Fasanara Capital’s investment outlook for the month of May 2017, titled, “Fake Markets.”

Also see Q1 hedge fund letters

“Learn how to see. Realize that everything connects to everything else.” – Leonardo da Vinci

1. Fake Markets: How Artificial Money Flows Kill Data Dependency, Affect Market Functioning and Change the Structure of the Market

Hard data ceased to be a driver for markets, valuation metrics for bonds and equities which held valid for over a century are now deemed secondary. Narratives and money flows trump hard data, overwhelmingly.

‘Fake Markets’are defined as markets where the magnitude and duration of artificial flows from global Central Banks or passive investment vehicles have managed to overwhelm and narcotize data-dependency and macro factors. A stuporous state of durable, un-volatile over-valuation, arrested activity, unconsciousness produced by the influence of artificial money flows.

2. Be Short, Be Patient, Be Ready

Markets driven by Central Banks, passive investment vehicles and retail investors are unfit to price any premium for any risk. If we are right and this is indeed a bubble (both in equity and in bonds), it will eventually bust; it is only a matter of time. The higher it goes, the higher it can go, as more swathes of private investors are pulled in. The more violently it can subsequently bust.

The risk of a combined bust of equity and bonds is a plausible one. It matters all the more as 90%+ of investors still work under the basic framework of a balanced portfolio, exposed in different proportions to equity and bonds, both long. That includes risk parity funds, a leveraged version of balanced portfolio. That includes alternative risk premia funds, a nice commercial disguise for a mostly long-only beta risk, where premia is extracted from record rich markets that made those premia tautologically minuscule.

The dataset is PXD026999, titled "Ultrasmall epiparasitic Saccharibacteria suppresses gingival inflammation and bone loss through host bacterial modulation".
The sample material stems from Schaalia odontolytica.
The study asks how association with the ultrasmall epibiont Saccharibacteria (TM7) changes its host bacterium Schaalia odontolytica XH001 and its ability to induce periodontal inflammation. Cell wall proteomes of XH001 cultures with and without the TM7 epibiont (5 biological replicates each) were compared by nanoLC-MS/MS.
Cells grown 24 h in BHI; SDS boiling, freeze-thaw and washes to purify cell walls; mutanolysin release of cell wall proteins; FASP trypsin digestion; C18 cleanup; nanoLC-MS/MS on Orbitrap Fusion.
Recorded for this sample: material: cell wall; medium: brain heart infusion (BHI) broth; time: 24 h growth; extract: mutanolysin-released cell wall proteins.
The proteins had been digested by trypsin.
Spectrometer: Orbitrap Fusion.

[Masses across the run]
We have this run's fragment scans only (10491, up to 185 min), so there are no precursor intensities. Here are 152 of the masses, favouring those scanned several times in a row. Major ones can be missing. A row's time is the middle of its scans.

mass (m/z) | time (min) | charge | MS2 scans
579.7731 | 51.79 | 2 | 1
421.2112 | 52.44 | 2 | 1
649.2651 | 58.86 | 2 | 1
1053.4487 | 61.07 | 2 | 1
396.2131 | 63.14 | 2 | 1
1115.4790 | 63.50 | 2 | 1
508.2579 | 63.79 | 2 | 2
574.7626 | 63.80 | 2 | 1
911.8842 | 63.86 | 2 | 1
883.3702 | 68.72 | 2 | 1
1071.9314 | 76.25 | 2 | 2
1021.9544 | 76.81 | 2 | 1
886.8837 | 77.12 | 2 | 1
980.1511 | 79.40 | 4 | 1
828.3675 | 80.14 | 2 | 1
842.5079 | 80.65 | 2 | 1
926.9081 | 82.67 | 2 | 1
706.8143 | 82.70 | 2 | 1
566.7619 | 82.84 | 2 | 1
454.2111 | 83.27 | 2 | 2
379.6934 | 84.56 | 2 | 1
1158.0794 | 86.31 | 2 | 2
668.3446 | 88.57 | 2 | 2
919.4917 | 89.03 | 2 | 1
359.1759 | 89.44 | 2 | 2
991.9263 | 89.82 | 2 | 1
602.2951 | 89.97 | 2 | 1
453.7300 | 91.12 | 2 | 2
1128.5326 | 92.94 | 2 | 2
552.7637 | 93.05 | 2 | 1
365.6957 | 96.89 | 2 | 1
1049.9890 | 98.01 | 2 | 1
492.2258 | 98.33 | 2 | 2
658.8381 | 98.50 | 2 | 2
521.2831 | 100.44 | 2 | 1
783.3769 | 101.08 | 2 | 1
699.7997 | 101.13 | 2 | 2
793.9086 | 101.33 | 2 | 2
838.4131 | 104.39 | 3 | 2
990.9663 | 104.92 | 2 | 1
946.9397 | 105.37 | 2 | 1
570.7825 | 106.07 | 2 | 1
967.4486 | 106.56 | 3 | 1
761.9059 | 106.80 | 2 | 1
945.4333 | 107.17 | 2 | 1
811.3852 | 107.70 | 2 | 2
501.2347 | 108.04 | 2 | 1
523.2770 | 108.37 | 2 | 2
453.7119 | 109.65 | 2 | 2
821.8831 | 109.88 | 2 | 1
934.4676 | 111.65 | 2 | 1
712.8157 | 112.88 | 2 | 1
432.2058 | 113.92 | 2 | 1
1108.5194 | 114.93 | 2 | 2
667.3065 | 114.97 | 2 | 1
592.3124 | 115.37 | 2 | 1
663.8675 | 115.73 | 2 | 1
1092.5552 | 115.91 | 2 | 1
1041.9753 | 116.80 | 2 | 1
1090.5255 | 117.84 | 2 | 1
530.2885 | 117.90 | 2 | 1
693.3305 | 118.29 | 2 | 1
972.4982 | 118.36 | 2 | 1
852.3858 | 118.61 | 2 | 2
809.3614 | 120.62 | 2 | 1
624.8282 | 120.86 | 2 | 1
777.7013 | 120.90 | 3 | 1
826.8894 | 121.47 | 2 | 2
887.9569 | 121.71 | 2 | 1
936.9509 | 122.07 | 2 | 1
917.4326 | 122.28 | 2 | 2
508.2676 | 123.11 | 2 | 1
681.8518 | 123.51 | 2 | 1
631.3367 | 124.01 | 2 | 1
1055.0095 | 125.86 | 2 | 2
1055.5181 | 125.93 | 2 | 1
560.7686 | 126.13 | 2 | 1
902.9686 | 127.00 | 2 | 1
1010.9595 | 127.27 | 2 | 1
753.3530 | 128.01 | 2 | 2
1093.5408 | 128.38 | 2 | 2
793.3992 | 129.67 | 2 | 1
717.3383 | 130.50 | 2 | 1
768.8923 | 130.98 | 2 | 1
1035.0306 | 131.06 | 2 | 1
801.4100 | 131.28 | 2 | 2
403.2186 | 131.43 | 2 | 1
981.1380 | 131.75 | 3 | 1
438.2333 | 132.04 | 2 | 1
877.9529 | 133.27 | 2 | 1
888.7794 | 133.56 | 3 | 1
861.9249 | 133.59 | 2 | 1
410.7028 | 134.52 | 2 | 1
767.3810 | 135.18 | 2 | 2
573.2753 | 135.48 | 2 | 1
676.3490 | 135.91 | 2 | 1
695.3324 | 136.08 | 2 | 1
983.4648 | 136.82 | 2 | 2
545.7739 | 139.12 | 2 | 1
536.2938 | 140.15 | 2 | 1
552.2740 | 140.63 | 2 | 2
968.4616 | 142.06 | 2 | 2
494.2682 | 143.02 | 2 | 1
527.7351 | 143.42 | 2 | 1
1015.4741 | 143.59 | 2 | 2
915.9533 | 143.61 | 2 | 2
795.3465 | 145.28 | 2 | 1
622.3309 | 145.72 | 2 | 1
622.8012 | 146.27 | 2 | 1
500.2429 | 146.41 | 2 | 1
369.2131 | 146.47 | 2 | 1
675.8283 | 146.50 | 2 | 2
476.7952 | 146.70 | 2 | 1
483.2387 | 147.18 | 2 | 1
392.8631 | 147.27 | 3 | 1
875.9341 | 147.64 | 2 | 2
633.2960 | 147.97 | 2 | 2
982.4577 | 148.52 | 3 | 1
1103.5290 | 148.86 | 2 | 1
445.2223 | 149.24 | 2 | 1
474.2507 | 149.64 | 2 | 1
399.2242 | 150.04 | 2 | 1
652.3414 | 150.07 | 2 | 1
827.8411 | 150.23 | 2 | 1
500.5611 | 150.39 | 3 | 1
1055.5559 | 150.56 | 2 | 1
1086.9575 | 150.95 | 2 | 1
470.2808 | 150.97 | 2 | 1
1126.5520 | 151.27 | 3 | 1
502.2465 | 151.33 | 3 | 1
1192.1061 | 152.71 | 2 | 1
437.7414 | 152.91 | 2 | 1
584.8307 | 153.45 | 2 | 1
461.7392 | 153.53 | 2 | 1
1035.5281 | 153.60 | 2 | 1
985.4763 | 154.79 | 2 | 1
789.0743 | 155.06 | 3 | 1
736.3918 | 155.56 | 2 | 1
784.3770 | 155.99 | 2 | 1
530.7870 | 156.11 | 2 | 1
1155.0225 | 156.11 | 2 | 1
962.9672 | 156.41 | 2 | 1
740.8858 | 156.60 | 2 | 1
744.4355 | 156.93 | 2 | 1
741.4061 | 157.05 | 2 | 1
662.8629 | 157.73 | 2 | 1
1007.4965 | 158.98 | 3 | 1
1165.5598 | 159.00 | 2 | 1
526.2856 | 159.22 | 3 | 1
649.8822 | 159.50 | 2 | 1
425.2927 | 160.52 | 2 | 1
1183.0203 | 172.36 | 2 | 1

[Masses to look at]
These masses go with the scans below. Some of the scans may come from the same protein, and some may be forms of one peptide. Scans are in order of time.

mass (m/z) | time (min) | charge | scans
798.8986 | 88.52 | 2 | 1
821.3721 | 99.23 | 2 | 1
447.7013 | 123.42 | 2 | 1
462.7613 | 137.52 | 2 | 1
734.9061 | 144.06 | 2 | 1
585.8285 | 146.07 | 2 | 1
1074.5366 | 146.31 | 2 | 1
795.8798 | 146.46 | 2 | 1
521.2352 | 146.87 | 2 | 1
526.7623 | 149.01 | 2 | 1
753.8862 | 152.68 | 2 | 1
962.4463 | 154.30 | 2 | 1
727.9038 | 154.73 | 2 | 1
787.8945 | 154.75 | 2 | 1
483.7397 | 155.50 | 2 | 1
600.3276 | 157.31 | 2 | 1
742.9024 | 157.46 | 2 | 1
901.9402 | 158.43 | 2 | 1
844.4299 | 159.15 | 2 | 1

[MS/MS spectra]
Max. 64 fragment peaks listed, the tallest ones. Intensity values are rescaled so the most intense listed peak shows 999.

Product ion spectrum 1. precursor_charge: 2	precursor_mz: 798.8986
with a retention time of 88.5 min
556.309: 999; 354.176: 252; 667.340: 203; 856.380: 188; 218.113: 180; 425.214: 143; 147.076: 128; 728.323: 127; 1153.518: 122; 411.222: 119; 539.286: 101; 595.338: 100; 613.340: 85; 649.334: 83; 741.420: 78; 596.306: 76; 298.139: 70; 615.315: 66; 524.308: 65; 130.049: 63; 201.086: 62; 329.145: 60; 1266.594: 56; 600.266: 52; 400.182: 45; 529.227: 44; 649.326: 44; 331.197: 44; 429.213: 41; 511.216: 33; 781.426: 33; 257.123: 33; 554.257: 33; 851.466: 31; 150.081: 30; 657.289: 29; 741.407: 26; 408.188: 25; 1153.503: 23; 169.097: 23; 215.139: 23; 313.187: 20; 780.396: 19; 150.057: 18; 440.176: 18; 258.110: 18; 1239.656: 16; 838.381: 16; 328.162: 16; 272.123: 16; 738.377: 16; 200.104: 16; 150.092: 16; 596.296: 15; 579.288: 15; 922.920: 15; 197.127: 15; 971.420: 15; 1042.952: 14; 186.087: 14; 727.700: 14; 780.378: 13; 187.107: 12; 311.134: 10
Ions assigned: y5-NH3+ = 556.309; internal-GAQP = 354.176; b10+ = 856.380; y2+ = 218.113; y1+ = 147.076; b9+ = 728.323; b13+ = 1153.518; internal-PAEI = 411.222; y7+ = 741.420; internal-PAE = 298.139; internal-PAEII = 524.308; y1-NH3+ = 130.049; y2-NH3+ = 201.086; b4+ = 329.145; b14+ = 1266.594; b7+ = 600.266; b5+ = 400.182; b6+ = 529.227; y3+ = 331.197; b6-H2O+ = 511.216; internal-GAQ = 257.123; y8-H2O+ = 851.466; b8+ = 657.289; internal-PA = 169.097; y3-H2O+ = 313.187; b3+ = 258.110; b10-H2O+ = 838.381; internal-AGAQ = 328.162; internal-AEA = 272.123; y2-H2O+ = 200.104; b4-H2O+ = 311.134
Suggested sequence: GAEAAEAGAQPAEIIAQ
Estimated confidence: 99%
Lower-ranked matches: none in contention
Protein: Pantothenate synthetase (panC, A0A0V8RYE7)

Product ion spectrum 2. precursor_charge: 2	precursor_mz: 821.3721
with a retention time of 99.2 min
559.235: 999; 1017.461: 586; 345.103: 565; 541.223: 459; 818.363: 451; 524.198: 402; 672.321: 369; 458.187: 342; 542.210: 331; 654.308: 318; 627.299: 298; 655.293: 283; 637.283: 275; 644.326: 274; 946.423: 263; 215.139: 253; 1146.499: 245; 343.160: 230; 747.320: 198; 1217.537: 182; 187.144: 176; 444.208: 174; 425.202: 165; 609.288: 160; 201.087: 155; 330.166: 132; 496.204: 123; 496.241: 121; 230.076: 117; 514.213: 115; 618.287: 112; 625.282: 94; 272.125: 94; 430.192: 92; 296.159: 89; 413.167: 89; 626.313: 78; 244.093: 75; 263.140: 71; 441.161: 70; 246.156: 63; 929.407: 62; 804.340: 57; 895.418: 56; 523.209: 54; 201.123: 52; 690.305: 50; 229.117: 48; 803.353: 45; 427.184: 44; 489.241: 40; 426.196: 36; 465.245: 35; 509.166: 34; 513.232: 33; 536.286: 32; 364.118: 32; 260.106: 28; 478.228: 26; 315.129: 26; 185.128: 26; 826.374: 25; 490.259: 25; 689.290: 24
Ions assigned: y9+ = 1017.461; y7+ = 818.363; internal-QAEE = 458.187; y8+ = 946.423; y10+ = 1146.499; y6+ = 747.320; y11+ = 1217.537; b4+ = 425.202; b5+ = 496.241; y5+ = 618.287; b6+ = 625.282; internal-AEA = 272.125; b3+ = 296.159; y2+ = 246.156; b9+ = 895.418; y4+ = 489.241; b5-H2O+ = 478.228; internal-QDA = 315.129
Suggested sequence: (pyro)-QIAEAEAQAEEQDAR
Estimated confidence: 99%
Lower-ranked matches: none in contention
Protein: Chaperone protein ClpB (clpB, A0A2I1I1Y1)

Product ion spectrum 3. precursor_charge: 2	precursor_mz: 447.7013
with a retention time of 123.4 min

3. Discussion Paper – EU Populism and Smoking Mirrors: the Latest Case of Marine Le Pen

We do not buy into the notion that populism is in recess in Europe, as portrayed by mainstream media. However desirable such view may be, hard data are not supporting it. It is politics and electoral laws that prevent the rise to power of populists in Europe, more so than electors themselves.

Without a successful migration strategy and a sustainable recovery in GDP, populism remains on the rise, moving along trend-line. Further chances for regime change will present themselves.

It follows that risk stays high with Europe – political, economic, financial. Until a proper fix is found, and a stable EU set-up, it is possible for an adjustment to occur through creative destruction (never let a good crisis go waste) or populism. A moment of discontinuity looms ahead, as policy inaction and instability breeds insecurity and disruption.

Discussion Paper – Oil: A Weak Present And No Future

OPEC/non-OPEC arrangements are only relevant for the short-term, and an extension to the output cut could lend a hand and provide for an ephemeral relief rally. Critically, Oil remains weak on a fundamental perspective, as new technologies both boost supply and crash demand at speed. Supply-wise, oil’s rally last year sowed the seeds for its future structural decline, as it helped producers hedge future production and lock-up profit margins, while they could continue to work on costs compression and productivity gains. As an example, breakeven costs for US frackers are now below 30$/bbl, while some of the Majors look at average operating costs of 10$ per barrel.